Melio CEO: We've more employees than before the layoffs

Melio founders Ilan Atias and Matan Bar credit: Dana Tamari
Melio founders Ilan Atias and Matan Bar credit: Dana Tamari

Despite laying off 10% of its workforce, Israeli payments company Melio's CEO Matan Bar tells "Globes" that he has since hired more staff in engineering and product.

Since being chosen as "Globes" third most promising Israeli startup in 2020, invoice payment platform Melio has continued to grow swiftly. Back in 2020, Melio had raised $144 million and today this figure has risen above $500 million.

Two years ago Melio had 150 employees and today the company has 600 employees, and its valuation has jumped from $700 million at the end of 2020 to $4 billion, when completing its most recent financing round in the summer of 2021. The volume of payments handled by Melio has grown over the past two years from tens of millions of dollars per month to $2.5 billion per month today.

Despite this impressive growth, Melio belongs to the list of Israeli unicorns that is laying off staff. In August the company fired 60 employees, 10% of its workforce. Most of those laid off were in the US and involved in sales to small businesses. Interviewed by "Globes" ahead of the Most Promising Startups of 2022 event, Melio CEO Matan Bar talked about the layoffs.

"Our product has improved in the last two years, and onboarding to the system has also become simpler, so we can bring in new customers with less human contact," says Bar. "As a result, we reduced direct recruitment of customers, and this meant laying off dozens of people. But since then we have surpassed the number of employees we had before the layoffs, and we continue to hire in other areas of engineering and product. So the layoffs were not due to a need to cut costs."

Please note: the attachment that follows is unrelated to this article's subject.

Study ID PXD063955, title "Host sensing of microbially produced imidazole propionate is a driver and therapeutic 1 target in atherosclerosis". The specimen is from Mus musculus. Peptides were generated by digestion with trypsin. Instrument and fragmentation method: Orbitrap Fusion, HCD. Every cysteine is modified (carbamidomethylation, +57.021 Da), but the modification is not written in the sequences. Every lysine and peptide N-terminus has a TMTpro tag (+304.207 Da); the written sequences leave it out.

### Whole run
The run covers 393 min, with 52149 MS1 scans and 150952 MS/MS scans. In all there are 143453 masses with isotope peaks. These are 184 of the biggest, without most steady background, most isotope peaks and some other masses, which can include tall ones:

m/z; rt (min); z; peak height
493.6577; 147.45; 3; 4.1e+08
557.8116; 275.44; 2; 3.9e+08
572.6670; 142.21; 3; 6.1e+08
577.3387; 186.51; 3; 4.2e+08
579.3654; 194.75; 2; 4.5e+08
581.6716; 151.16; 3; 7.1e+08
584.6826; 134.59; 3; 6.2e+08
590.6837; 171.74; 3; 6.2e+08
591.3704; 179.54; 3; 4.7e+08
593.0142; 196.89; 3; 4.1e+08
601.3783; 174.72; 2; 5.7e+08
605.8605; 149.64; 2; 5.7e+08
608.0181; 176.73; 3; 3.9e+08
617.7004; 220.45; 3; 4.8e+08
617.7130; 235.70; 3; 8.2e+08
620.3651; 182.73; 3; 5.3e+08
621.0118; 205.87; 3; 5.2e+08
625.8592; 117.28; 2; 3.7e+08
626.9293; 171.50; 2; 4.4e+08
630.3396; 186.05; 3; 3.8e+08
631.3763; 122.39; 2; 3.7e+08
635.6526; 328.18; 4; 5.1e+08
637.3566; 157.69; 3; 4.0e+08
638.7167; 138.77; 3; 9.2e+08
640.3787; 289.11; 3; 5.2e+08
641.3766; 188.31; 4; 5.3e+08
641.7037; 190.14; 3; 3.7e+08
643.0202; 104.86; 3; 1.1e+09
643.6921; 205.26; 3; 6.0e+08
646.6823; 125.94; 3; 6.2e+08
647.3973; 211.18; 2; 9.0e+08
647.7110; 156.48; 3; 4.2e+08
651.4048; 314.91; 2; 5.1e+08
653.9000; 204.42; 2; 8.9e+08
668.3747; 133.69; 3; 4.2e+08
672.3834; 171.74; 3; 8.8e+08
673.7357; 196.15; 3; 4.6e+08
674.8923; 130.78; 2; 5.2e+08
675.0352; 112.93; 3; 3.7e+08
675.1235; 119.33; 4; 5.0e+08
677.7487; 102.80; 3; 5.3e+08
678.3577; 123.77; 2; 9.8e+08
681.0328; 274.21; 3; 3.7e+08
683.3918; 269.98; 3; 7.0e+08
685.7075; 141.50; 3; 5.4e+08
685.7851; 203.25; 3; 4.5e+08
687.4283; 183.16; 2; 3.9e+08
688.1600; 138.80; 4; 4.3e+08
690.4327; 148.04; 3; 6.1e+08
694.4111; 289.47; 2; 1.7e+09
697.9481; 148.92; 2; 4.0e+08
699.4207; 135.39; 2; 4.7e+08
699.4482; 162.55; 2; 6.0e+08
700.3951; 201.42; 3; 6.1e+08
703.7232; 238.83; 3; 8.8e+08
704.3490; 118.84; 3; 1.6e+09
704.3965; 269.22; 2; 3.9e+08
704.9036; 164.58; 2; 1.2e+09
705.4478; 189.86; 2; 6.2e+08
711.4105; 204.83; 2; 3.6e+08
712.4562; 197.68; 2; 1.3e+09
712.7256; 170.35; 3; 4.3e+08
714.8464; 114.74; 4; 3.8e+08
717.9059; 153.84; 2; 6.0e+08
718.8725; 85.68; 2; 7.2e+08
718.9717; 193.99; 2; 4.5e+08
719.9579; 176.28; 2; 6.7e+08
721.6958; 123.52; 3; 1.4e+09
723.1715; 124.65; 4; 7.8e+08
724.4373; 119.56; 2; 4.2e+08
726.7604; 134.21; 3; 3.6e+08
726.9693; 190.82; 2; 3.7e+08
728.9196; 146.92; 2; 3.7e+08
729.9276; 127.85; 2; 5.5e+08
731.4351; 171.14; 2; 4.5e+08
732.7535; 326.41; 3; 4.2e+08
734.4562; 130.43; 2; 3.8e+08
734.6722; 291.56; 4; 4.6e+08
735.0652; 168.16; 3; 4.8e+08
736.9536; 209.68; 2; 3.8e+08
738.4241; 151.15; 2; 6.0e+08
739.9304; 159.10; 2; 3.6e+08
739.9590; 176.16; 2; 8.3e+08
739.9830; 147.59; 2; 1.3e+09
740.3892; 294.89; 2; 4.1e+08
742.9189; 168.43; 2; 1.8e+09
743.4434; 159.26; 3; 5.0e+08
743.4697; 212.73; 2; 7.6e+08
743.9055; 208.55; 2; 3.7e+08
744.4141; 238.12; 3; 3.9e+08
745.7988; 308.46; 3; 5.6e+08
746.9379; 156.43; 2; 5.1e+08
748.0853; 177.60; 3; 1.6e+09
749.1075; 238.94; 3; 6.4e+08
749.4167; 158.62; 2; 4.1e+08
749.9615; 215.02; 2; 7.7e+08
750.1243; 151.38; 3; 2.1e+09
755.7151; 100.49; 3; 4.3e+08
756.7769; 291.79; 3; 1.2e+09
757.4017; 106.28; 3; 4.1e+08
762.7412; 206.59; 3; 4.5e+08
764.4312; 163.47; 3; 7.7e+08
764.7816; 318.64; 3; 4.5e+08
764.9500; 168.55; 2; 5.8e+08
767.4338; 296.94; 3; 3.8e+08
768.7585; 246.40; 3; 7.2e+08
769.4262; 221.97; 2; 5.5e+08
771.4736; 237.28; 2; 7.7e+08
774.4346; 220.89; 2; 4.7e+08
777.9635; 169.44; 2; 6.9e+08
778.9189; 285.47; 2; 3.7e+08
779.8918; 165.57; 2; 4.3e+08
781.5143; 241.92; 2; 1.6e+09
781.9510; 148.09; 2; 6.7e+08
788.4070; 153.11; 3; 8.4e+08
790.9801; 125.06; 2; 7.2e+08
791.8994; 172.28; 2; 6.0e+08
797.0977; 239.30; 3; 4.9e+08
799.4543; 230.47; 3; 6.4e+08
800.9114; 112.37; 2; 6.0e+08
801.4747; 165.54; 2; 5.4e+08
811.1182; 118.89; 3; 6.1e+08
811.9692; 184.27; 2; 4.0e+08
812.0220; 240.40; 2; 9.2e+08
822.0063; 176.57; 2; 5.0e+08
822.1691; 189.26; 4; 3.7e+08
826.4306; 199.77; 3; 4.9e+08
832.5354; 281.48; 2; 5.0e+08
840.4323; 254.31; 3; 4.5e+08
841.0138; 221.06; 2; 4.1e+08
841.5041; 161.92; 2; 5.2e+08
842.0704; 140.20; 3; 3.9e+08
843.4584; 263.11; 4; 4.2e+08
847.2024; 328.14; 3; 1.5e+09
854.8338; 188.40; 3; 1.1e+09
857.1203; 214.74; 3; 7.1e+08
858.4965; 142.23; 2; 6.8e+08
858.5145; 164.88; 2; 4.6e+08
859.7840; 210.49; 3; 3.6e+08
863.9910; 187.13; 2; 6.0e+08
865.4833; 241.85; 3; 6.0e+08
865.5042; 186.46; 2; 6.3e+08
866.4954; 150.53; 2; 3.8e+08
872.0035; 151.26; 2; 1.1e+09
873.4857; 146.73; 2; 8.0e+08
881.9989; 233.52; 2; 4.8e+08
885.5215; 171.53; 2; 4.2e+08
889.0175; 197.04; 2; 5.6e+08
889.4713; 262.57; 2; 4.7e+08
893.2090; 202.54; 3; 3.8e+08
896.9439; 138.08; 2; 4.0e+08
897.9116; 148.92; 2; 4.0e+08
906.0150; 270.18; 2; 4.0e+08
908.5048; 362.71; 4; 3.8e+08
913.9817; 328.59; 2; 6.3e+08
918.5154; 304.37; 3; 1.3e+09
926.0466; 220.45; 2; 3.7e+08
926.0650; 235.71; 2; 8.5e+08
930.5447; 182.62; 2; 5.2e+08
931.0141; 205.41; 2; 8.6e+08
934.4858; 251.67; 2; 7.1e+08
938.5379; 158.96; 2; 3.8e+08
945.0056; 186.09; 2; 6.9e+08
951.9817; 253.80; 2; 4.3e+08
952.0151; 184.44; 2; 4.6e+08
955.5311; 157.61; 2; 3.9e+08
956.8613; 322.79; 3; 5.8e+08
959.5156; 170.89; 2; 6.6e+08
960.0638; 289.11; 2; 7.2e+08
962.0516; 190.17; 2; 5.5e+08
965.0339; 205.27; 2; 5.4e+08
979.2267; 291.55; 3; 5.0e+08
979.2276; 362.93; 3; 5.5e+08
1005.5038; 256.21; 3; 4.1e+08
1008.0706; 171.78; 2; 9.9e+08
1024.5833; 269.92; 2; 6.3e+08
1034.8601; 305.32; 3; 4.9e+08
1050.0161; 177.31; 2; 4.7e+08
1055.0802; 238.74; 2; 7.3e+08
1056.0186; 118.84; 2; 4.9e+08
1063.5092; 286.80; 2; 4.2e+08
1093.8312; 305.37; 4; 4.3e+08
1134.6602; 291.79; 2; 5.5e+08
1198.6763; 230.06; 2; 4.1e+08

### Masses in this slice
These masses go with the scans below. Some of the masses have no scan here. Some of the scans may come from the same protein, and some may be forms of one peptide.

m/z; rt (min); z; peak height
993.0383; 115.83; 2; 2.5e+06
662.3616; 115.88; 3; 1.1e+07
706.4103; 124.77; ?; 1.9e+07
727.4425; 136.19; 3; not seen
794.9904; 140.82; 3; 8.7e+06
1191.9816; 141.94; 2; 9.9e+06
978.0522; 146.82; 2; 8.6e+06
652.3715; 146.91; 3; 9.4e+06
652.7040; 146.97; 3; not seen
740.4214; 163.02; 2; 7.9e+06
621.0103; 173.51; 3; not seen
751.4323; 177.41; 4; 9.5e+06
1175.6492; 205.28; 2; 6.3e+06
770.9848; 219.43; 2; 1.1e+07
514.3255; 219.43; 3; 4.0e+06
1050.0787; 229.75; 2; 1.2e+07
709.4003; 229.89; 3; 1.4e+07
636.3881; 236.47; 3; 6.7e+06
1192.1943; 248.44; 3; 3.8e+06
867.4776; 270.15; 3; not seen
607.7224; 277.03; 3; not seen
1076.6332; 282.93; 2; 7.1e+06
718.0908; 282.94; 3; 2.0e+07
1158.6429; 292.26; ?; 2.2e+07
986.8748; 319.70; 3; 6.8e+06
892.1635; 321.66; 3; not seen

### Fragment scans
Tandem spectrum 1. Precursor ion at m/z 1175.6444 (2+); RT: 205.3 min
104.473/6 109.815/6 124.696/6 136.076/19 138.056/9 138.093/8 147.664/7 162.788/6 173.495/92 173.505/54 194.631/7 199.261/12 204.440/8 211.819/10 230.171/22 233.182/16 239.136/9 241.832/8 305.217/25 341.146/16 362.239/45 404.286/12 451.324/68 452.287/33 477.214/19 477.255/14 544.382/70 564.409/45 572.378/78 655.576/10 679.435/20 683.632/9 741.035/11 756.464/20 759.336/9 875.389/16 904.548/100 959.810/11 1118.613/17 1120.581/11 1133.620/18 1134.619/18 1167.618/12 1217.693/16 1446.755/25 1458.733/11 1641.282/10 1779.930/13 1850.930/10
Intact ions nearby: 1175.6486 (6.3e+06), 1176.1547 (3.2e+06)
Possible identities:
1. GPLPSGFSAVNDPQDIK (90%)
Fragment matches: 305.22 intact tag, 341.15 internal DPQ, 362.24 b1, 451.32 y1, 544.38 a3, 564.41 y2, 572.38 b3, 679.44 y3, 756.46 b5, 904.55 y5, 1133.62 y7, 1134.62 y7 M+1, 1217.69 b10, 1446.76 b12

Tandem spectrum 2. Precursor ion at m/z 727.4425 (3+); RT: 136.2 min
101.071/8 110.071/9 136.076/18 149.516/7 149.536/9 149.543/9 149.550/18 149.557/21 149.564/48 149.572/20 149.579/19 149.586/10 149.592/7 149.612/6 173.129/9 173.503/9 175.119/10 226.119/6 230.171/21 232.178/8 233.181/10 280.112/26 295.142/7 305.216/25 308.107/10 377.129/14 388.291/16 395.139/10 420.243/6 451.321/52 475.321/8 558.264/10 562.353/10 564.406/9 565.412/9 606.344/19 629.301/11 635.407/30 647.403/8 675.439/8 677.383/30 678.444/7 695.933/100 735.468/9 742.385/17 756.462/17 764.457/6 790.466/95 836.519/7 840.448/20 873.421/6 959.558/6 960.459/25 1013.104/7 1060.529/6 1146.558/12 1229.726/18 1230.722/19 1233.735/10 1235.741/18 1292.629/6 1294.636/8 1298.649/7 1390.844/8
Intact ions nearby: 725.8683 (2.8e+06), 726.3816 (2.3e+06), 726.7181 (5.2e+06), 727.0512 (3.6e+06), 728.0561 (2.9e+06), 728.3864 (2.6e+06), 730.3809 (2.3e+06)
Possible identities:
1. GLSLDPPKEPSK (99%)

Although not due to cost cutting, Bar concedes that the layoffs were related to market conditions, which require more efficiency from startups, and not just growth at any price. "To say it's not related to the market would be unrealistic," Bar admits. "If the market had continued to behave as it did in 2021, we might have gone back on the decision about layoffs, but I believe we would have reached it anyway."

Another Israeli unicorn, Tipalti, which was founded in 2010, helps organizations with hundreds of employees to pay suppliers. Melio, which was founded in 2018, serves this function for businesses with individual employees, such as law firms. Melio does more than transfer money. It synchronizes payments in the business's systems and makes it possible to postpone and spread payments, with suppliers receiving money on time.

Other players in Melio's market include, a publicly-traded company with annual revenue of more than $600 million in 2022 and a market cap of $12 billion. Bar declines to disclose Melio's revenue. When Bar, CTO Ilan Attias and Ziv Paz, who has since left the company, founded Melio, they tried to attack the vulnerabilities of their rival. "At the emphasis is on creating automation that saves time in transferring payments," explains Bar. "The main value that Melio provides is assistance to businesses in protecting cash flow."

The layoffs were implemented one month after Melio signed an agreement with US bank Capital One. This is Melio's third partnership after agreements with Intuit, which develops accounting systems, and with a system for planning resources in the construction industry. However, the agreement with Capital One is the most significant of all because the bank has installed Melio's solution on its website and gives its customers the option of paying suppliers from there.